Traci Leiner

My name is Traci. I’m from California and I was diagnosed with Ankylosing Spondylitis in April of 2011. It’s hard to believe that just last year I was unable to walk from my bed to the bathroom by myself. My pain started when I was 23 years old and trying to get in the best shape of my life for my wedding. I had always been an active person. One of my favorite things to do was hike- the more challenging the better. Both my husband and I worked for 24hr fitness and worked out 5-6 times a week. I thought I was at the height of living a healthy lifestyle when I started to feel pain in my low back/glute area. At first, I thought I had pulled a muscle in the gym and fully expected it to go away. Little did I know that 4 years and 2 pregnancies later I’d be completely disabled. I must have seen over 10 doctors and had countless tests and procedures done to find out what was wrong. I’d go from specialist to specialist; when one couldn’t find anything wrong they’d pass me on to the next poor soul to try to figure it out. I always felt like the doctors would look at me when I walked in and immediately not take what I was telling them seriously. It was so discouraging because I’m the kind of person who procrastinates going to the doctor for as long as I can. I desperately needed help, but they would just give me cortisone injections and send me on my way. The only problem was that the pain would always come back and it was getting worse and worse. Feeling alone and frustrated, I started dealing with the pain and limping my way through life. The injections were no longer working and I wasn’t interested in taking pain medications. I didn’t want to mask the problem, I wanted treatment for the problem. And despite what my doctors were telling me, I refused to take pain meds while pregnant with either one of my girls. I have no idea how I got through my second pregnancy. By that time, walking down the street to our local farmers market wasn’t even an option. When I did attempt to go outside it would take all my strength and energy to get one leg in front of the other.  I would have to stop multiple times to gain my composure and not cry in public. My husband would come home and find me stuck on the couch where I had been sitting for hours crying from pain and humiliation. Or he’d find me on the ground because I had tried to crawl to the nearest phone to call for help but couldn’t make it. All of the things I had loved to do before were gone.
Through all of this I tried to keep a positive outlook. I’d joke about my limp and not being able to get in the bathtub by myself. I always believed I would feel better the next day and was even a little intrigued when one doctor suggested getting a Tens Unit. “I get to walk around town getting a butt massage all day and no one will ever know!” I joked with my mom. It wasn’t until thousands of dollars later, all treatments failing, multiple trips to the ER, and the realization that I couldn’t be the mom that I wanted to be that my spirit broke. I started to hate seeing other people casually walk by me or overhear someone talking about their fantastic tennis game earlier that day. It was all I could do to not glare at the person next to me complaining about having to go to the gym later. I was becoming a person I didn’t want to be. I was bitter.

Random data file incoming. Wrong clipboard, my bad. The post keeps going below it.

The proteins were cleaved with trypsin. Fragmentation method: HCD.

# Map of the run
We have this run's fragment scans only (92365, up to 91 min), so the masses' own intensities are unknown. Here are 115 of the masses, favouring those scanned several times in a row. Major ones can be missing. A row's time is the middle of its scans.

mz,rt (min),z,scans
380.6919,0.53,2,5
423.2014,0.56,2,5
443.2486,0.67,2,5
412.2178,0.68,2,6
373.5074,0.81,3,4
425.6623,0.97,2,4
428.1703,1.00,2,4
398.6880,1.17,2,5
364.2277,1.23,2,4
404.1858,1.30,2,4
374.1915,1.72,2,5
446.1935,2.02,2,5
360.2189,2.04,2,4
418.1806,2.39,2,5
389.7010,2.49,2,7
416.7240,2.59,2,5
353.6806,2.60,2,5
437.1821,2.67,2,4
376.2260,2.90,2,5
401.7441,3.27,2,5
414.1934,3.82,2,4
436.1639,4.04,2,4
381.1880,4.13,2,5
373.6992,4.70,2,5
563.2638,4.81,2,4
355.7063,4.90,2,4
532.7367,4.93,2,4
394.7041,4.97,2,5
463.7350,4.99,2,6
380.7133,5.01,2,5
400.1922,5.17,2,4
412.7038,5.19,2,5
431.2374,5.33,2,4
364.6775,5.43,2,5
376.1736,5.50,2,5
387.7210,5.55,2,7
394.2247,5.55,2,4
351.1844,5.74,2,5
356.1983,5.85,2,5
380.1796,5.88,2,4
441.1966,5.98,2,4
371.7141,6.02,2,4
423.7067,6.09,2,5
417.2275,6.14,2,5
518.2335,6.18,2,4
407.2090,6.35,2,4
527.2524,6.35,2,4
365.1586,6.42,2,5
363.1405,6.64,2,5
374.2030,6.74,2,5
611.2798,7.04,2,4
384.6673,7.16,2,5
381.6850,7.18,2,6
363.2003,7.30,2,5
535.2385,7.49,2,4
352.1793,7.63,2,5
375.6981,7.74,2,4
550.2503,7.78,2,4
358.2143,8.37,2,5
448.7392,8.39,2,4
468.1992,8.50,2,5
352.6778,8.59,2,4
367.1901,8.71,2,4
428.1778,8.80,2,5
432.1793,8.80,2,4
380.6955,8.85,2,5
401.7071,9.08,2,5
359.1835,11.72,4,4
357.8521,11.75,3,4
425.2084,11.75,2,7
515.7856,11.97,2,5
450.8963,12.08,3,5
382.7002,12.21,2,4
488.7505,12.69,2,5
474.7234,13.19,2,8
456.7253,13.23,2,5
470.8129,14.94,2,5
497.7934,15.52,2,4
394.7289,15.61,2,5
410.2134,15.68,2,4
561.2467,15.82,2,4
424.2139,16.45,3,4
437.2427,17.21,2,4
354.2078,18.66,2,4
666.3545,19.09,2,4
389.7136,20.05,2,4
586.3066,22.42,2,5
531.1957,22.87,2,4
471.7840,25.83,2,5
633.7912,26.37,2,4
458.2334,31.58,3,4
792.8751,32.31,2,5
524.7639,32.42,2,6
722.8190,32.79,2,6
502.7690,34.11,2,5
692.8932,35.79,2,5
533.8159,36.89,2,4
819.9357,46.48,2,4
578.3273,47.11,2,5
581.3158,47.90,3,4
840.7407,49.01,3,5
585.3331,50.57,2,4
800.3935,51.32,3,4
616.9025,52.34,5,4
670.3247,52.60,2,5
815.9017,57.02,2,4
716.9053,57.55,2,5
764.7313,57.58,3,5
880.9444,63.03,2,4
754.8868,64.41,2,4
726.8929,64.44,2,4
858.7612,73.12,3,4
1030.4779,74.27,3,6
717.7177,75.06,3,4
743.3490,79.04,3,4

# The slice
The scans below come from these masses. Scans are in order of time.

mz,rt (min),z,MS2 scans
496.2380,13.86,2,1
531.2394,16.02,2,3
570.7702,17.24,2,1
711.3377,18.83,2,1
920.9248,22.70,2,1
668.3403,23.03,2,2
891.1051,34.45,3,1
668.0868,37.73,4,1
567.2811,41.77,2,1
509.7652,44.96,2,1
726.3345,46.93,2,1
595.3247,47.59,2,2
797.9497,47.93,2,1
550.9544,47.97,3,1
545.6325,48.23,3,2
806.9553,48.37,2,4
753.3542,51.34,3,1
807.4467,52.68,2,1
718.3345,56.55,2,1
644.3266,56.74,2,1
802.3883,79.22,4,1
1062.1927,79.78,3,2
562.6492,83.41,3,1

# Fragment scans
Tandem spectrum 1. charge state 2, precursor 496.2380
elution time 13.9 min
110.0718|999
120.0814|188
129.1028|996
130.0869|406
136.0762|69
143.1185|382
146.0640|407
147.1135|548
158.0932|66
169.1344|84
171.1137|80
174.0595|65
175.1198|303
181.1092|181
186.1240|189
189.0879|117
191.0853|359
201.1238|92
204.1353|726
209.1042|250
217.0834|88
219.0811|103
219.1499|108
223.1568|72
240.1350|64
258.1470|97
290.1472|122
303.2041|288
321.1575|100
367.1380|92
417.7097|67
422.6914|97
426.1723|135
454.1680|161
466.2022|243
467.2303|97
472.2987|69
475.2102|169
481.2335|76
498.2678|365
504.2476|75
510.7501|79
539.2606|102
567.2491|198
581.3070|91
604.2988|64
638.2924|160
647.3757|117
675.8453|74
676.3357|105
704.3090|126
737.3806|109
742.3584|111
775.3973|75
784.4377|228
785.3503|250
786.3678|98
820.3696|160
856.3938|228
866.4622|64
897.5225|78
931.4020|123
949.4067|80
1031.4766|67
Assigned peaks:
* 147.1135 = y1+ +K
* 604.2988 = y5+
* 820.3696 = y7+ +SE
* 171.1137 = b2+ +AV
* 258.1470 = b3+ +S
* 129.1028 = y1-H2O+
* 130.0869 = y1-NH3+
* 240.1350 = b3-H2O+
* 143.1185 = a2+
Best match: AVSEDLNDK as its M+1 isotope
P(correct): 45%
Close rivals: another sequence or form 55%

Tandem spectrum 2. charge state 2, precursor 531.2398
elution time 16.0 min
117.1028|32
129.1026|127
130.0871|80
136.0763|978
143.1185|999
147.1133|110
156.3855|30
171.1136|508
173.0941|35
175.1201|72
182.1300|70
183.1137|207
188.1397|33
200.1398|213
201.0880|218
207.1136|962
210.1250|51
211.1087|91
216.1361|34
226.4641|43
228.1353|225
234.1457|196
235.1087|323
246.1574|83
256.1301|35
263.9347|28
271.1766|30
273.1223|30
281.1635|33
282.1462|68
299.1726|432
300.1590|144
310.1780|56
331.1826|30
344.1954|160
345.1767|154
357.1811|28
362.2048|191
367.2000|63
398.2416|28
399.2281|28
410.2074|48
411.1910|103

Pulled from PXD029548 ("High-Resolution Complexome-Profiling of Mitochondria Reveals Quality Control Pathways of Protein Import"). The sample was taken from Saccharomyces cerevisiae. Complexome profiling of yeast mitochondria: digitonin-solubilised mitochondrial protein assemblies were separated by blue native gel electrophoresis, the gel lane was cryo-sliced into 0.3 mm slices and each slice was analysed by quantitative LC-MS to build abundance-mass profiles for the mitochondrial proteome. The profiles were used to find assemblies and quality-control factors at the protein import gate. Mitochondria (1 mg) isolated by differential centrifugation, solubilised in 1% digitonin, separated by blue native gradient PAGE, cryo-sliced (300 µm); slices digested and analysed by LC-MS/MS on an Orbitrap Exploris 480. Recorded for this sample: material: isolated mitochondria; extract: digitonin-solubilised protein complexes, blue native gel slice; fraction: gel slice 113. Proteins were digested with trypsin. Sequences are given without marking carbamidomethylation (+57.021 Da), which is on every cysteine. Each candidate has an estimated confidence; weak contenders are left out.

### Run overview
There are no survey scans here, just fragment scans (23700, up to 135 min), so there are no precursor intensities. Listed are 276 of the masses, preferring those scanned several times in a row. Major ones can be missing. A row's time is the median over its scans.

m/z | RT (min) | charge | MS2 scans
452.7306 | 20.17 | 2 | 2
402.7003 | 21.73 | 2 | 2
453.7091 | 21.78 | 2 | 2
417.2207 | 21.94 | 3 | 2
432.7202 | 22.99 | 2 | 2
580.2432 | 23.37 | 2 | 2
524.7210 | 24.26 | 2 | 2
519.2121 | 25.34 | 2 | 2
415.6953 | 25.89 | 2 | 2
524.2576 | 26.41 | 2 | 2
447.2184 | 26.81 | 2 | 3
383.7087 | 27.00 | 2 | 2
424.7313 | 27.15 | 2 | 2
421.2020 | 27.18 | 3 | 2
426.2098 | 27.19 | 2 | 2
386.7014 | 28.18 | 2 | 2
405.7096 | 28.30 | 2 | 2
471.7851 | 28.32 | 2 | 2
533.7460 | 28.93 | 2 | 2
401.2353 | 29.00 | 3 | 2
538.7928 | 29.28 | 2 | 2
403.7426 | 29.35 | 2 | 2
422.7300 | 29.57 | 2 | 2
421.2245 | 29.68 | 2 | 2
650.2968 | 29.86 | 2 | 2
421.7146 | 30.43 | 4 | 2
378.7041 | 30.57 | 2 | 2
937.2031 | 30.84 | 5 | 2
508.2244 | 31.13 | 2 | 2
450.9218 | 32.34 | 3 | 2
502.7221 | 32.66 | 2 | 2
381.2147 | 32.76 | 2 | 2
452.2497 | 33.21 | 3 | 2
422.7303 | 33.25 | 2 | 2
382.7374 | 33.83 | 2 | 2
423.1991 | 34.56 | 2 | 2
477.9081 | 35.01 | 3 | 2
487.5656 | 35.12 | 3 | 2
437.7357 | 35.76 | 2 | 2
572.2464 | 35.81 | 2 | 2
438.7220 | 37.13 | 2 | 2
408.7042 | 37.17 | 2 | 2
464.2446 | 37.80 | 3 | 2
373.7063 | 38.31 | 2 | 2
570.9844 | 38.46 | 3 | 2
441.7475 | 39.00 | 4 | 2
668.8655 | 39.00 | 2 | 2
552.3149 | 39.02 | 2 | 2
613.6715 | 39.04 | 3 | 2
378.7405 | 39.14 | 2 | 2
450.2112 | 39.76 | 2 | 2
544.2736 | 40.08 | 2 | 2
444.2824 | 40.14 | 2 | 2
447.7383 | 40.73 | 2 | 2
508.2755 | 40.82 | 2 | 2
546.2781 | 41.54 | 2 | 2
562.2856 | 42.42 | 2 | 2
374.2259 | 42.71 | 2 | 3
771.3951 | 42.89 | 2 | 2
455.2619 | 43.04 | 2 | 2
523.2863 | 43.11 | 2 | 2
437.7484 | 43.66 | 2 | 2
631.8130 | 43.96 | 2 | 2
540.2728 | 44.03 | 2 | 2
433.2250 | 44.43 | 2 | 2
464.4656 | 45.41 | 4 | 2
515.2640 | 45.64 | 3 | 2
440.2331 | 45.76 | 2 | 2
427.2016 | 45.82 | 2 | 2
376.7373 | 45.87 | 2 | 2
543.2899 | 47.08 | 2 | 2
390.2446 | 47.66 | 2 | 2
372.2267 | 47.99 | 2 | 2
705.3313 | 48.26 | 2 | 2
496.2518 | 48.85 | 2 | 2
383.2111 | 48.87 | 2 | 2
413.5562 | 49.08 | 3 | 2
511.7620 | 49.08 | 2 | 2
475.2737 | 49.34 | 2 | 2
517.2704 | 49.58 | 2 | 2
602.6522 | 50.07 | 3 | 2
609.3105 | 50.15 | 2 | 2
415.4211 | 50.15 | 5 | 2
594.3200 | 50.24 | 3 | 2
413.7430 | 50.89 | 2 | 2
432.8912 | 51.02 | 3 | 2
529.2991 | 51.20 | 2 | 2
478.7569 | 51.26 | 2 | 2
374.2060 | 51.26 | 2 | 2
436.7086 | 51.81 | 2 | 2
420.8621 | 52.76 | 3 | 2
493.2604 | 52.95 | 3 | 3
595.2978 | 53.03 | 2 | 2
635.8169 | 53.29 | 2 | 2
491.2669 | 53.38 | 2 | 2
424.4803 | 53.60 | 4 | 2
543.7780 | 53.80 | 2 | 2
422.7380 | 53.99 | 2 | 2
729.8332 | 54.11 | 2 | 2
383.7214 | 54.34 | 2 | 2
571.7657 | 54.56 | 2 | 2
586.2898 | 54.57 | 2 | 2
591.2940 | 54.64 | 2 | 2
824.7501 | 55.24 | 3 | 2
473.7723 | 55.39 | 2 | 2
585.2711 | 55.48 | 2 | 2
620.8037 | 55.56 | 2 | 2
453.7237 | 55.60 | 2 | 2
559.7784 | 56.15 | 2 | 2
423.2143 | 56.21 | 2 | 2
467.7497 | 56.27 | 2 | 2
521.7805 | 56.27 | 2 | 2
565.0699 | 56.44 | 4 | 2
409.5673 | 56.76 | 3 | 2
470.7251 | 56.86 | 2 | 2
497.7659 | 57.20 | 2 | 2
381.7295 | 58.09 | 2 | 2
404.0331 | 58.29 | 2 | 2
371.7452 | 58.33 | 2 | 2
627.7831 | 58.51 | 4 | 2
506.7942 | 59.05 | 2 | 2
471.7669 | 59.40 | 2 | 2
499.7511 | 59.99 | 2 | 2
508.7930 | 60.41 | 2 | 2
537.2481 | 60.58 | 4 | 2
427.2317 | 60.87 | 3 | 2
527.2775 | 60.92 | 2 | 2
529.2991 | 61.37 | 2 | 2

When my second daughter was 5 months old I decided enough was enough. I was going to seek treatment and live my life the way I wanted to. Pain free! I was going to be as annoying and relentless as I had to be to get better. By this time, all the specialists had informed me that I didn’t have a problem they could help me with. To manage the pain I was sent to a pain management clinic. There I saw multiple doctors, once again, and was eventually diagnosed with Piriformis Syndrome. This was the wrong diagnosis and the pain continued. Out of pure frustration my doctor decided to do every test possible to figure this out once and for all. We hadn’t done an MRI, X-ray, or bone scan since I had been pregnant for most of the time. I’ll never forget the day that I was told I had Ankylosing Spondylitis. The pain management doctor came in and showed me my MRI and explained the significant uptake in my hips. She didn’t know what she was dealing with and had to consult with another doctor at first. I remember feeling relieved and angry all at once. Finally there was proof that something was in fact wrong. I was angry that it took so long to diagnose and that the doctors had not taken me seriously up until this point. I was sent to a Rheumatologist for further care and receive X-ray guided injections into my SI joints every 6 months.
I am thrilled to say that I am almost pain free and back to leading an active lifestyle. I never take for granted the pure joy of being able to walk down the street or get down on the ground and play with my girls. Until it’s taken away, you don’t realize how wonderful and precious that gift is. I look forward to gaining more knowledge about this disease and embracing it as a part of who I am. Never again will I let it take hold and dominate me the way it did before. I may be an AS sufferer my whole life, but I am many other things first and foremost and it will not break the person that I am today……. or the person that I will be in 100 years. This is just another challenge to overcome. Been there. Done that. Bring it!

One Response to “Traci Leiner”

  1. Dear Traci,
    Thank you so much for sharing your story with us. I am so happy you are at a place that you are almost pain free, thank you for showing people there is always hope!
    Sincerely Cookie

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